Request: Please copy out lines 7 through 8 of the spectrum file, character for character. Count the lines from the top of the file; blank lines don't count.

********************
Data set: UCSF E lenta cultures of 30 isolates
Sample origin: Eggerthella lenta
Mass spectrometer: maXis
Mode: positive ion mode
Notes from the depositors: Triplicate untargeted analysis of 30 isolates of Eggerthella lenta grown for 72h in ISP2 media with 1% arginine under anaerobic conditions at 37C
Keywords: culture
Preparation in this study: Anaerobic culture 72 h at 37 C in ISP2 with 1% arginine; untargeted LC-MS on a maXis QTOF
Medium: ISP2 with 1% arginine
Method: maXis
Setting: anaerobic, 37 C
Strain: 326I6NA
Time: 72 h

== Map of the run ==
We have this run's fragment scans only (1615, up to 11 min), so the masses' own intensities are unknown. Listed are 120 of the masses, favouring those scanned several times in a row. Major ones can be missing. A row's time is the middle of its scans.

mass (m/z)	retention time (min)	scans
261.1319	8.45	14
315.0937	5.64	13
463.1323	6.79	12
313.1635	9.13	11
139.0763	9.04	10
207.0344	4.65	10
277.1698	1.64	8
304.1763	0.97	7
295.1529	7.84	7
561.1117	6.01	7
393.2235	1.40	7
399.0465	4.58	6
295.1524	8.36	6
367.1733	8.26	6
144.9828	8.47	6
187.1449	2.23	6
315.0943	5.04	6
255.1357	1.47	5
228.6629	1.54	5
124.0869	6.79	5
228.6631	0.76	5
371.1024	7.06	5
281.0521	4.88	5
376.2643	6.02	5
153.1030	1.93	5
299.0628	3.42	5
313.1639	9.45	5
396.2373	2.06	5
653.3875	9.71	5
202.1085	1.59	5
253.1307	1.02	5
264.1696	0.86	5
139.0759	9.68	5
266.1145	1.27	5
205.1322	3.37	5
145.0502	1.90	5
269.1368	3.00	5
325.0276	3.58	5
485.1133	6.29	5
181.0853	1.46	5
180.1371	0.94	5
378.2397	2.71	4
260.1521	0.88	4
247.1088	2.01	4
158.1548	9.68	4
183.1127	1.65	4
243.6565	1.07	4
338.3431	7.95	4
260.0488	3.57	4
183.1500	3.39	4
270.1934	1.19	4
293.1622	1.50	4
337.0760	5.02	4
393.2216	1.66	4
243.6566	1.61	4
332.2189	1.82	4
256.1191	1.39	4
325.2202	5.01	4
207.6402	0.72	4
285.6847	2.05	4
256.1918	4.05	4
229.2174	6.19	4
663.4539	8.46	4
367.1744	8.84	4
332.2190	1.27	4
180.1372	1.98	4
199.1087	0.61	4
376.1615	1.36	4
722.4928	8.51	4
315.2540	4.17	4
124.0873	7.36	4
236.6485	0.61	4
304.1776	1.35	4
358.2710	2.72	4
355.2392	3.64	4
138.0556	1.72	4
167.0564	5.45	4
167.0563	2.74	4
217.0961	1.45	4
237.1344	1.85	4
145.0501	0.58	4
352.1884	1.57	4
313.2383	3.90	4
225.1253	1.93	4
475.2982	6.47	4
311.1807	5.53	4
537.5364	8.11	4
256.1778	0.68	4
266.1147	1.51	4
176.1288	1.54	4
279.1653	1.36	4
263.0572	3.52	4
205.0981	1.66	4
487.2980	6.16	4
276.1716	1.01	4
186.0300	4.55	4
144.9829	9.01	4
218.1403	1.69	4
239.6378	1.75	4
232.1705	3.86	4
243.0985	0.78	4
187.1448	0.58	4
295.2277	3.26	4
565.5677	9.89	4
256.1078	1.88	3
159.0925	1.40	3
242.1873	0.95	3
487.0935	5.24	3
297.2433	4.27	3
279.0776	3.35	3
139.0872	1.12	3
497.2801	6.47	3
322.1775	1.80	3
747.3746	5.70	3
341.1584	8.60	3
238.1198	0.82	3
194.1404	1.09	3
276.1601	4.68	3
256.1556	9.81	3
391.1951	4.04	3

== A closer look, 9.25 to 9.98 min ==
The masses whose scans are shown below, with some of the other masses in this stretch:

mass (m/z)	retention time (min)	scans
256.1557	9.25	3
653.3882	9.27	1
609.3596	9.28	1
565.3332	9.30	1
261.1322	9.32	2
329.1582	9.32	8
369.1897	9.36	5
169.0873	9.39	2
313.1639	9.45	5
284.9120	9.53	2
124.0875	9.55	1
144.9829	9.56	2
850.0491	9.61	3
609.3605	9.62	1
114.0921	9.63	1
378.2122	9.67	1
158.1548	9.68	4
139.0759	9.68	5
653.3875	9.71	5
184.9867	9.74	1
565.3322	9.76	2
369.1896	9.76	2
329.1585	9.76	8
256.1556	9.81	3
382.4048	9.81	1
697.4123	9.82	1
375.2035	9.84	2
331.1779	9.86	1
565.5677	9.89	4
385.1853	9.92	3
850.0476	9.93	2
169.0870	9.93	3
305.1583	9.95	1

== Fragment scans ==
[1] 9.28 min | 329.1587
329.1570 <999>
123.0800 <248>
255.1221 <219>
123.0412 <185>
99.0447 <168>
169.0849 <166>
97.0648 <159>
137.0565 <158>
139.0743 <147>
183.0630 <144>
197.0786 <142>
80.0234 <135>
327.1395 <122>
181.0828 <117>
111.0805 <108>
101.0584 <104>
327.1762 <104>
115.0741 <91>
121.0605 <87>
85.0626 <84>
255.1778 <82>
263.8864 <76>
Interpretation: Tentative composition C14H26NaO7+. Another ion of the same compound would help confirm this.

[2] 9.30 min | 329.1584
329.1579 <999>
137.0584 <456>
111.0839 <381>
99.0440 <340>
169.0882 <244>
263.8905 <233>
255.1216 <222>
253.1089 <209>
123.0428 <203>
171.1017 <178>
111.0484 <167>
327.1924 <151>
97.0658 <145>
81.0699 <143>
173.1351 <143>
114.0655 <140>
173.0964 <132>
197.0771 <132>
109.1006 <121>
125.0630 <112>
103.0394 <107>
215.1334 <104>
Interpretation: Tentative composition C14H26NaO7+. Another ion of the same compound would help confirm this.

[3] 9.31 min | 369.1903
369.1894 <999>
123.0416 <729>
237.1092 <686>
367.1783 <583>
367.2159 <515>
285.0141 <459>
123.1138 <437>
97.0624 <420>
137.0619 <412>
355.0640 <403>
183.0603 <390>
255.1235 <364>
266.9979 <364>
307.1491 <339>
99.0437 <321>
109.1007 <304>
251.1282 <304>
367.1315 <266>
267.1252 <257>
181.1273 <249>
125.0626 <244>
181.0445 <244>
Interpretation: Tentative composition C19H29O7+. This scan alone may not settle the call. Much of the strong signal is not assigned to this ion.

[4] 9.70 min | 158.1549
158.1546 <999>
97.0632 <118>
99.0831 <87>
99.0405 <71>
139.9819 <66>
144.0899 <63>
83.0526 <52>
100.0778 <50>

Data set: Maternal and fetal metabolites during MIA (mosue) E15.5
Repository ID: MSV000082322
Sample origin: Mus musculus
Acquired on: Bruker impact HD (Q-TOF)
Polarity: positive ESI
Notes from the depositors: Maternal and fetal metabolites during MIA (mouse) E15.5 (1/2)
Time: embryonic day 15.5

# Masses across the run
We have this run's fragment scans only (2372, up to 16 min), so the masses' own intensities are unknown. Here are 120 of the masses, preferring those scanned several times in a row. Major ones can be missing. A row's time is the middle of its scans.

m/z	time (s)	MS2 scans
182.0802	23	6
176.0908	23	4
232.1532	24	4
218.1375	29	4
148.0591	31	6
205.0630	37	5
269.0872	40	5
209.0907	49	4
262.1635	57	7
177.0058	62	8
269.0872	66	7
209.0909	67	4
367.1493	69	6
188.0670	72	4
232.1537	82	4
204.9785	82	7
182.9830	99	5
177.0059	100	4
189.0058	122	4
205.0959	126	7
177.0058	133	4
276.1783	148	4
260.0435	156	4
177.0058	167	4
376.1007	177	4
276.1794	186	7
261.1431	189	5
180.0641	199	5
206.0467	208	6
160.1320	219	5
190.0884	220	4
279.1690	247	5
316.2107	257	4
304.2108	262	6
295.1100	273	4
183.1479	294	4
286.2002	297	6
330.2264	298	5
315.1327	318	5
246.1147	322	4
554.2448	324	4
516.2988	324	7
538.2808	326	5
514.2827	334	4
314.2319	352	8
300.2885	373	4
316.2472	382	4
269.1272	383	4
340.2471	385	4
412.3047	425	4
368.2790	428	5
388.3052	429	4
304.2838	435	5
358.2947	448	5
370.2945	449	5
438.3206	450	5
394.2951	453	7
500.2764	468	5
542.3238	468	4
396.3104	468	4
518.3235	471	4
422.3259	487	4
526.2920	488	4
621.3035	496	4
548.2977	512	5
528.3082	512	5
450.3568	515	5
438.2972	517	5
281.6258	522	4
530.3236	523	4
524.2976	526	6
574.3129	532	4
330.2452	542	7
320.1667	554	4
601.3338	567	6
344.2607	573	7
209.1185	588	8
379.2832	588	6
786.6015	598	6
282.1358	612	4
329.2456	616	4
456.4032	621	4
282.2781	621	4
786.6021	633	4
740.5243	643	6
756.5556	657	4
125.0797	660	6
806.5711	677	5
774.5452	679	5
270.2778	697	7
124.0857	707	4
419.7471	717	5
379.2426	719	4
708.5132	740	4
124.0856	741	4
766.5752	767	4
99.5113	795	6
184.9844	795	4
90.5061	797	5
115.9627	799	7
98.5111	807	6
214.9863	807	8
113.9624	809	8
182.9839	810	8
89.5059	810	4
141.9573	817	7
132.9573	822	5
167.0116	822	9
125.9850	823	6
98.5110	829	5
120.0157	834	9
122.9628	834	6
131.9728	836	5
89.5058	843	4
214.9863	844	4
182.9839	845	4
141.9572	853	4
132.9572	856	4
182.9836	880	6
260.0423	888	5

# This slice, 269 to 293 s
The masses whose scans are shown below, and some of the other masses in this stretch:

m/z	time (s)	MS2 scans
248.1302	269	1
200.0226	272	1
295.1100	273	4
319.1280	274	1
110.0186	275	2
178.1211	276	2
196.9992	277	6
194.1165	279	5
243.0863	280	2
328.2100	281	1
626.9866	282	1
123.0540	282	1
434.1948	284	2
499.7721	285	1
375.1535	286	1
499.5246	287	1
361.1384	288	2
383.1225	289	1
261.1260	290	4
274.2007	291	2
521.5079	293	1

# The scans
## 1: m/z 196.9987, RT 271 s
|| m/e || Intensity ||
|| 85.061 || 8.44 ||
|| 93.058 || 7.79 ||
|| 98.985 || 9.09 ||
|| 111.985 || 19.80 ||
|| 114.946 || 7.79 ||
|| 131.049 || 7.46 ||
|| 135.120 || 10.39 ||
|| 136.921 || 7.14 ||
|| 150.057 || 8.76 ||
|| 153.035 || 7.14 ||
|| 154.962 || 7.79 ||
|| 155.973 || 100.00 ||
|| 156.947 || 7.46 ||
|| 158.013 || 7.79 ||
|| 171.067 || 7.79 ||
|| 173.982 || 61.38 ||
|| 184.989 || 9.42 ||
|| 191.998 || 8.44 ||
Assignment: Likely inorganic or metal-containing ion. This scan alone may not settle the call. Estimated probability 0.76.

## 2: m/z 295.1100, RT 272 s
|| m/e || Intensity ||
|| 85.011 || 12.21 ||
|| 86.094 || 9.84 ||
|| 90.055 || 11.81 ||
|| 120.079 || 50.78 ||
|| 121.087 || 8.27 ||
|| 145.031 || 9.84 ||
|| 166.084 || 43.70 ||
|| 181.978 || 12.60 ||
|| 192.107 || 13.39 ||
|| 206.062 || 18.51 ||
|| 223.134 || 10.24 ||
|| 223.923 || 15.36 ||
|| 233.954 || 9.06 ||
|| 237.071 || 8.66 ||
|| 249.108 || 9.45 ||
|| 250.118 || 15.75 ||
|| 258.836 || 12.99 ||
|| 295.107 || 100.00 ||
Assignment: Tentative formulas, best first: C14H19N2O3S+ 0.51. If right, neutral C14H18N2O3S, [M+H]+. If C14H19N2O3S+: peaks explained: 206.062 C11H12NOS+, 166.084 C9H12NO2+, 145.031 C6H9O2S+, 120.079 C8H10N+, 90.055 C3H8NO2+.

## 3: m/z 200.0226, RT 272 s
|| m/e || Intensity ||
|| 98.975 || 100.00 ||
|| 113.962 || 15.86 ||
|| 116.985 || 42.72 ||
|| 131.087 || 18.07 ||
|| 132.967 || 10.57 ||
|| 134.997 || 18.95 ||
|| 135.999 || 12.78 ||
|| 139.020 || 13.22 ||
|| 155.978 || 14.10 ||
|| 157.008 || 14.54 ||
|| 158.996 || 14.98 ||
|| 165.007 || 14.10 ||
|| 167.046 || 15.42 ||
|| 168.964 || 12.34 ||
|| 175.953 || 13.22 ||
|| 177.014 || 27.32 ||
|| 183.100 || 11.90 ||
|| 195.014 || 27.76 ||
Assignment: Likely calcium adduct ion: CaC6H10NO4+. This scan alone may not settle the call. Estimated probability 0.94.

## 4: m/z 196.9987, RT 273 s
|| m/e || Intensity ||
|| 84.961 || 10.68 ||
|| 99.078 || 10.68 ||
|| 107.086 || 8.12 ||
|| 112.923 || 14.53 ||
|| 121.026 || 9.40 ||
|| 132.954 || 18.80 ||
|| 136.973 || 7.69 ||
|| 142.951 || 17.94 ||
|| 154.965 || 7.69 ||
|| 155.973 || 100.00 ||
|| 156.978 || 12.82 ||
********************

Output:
Preparation in this study: Anaerobic culture 72 h at 37 C in ISP2 with 1% arginine; untargeted LC-MS on a maXis QTOF
Medium: ISP2 with 1% arginine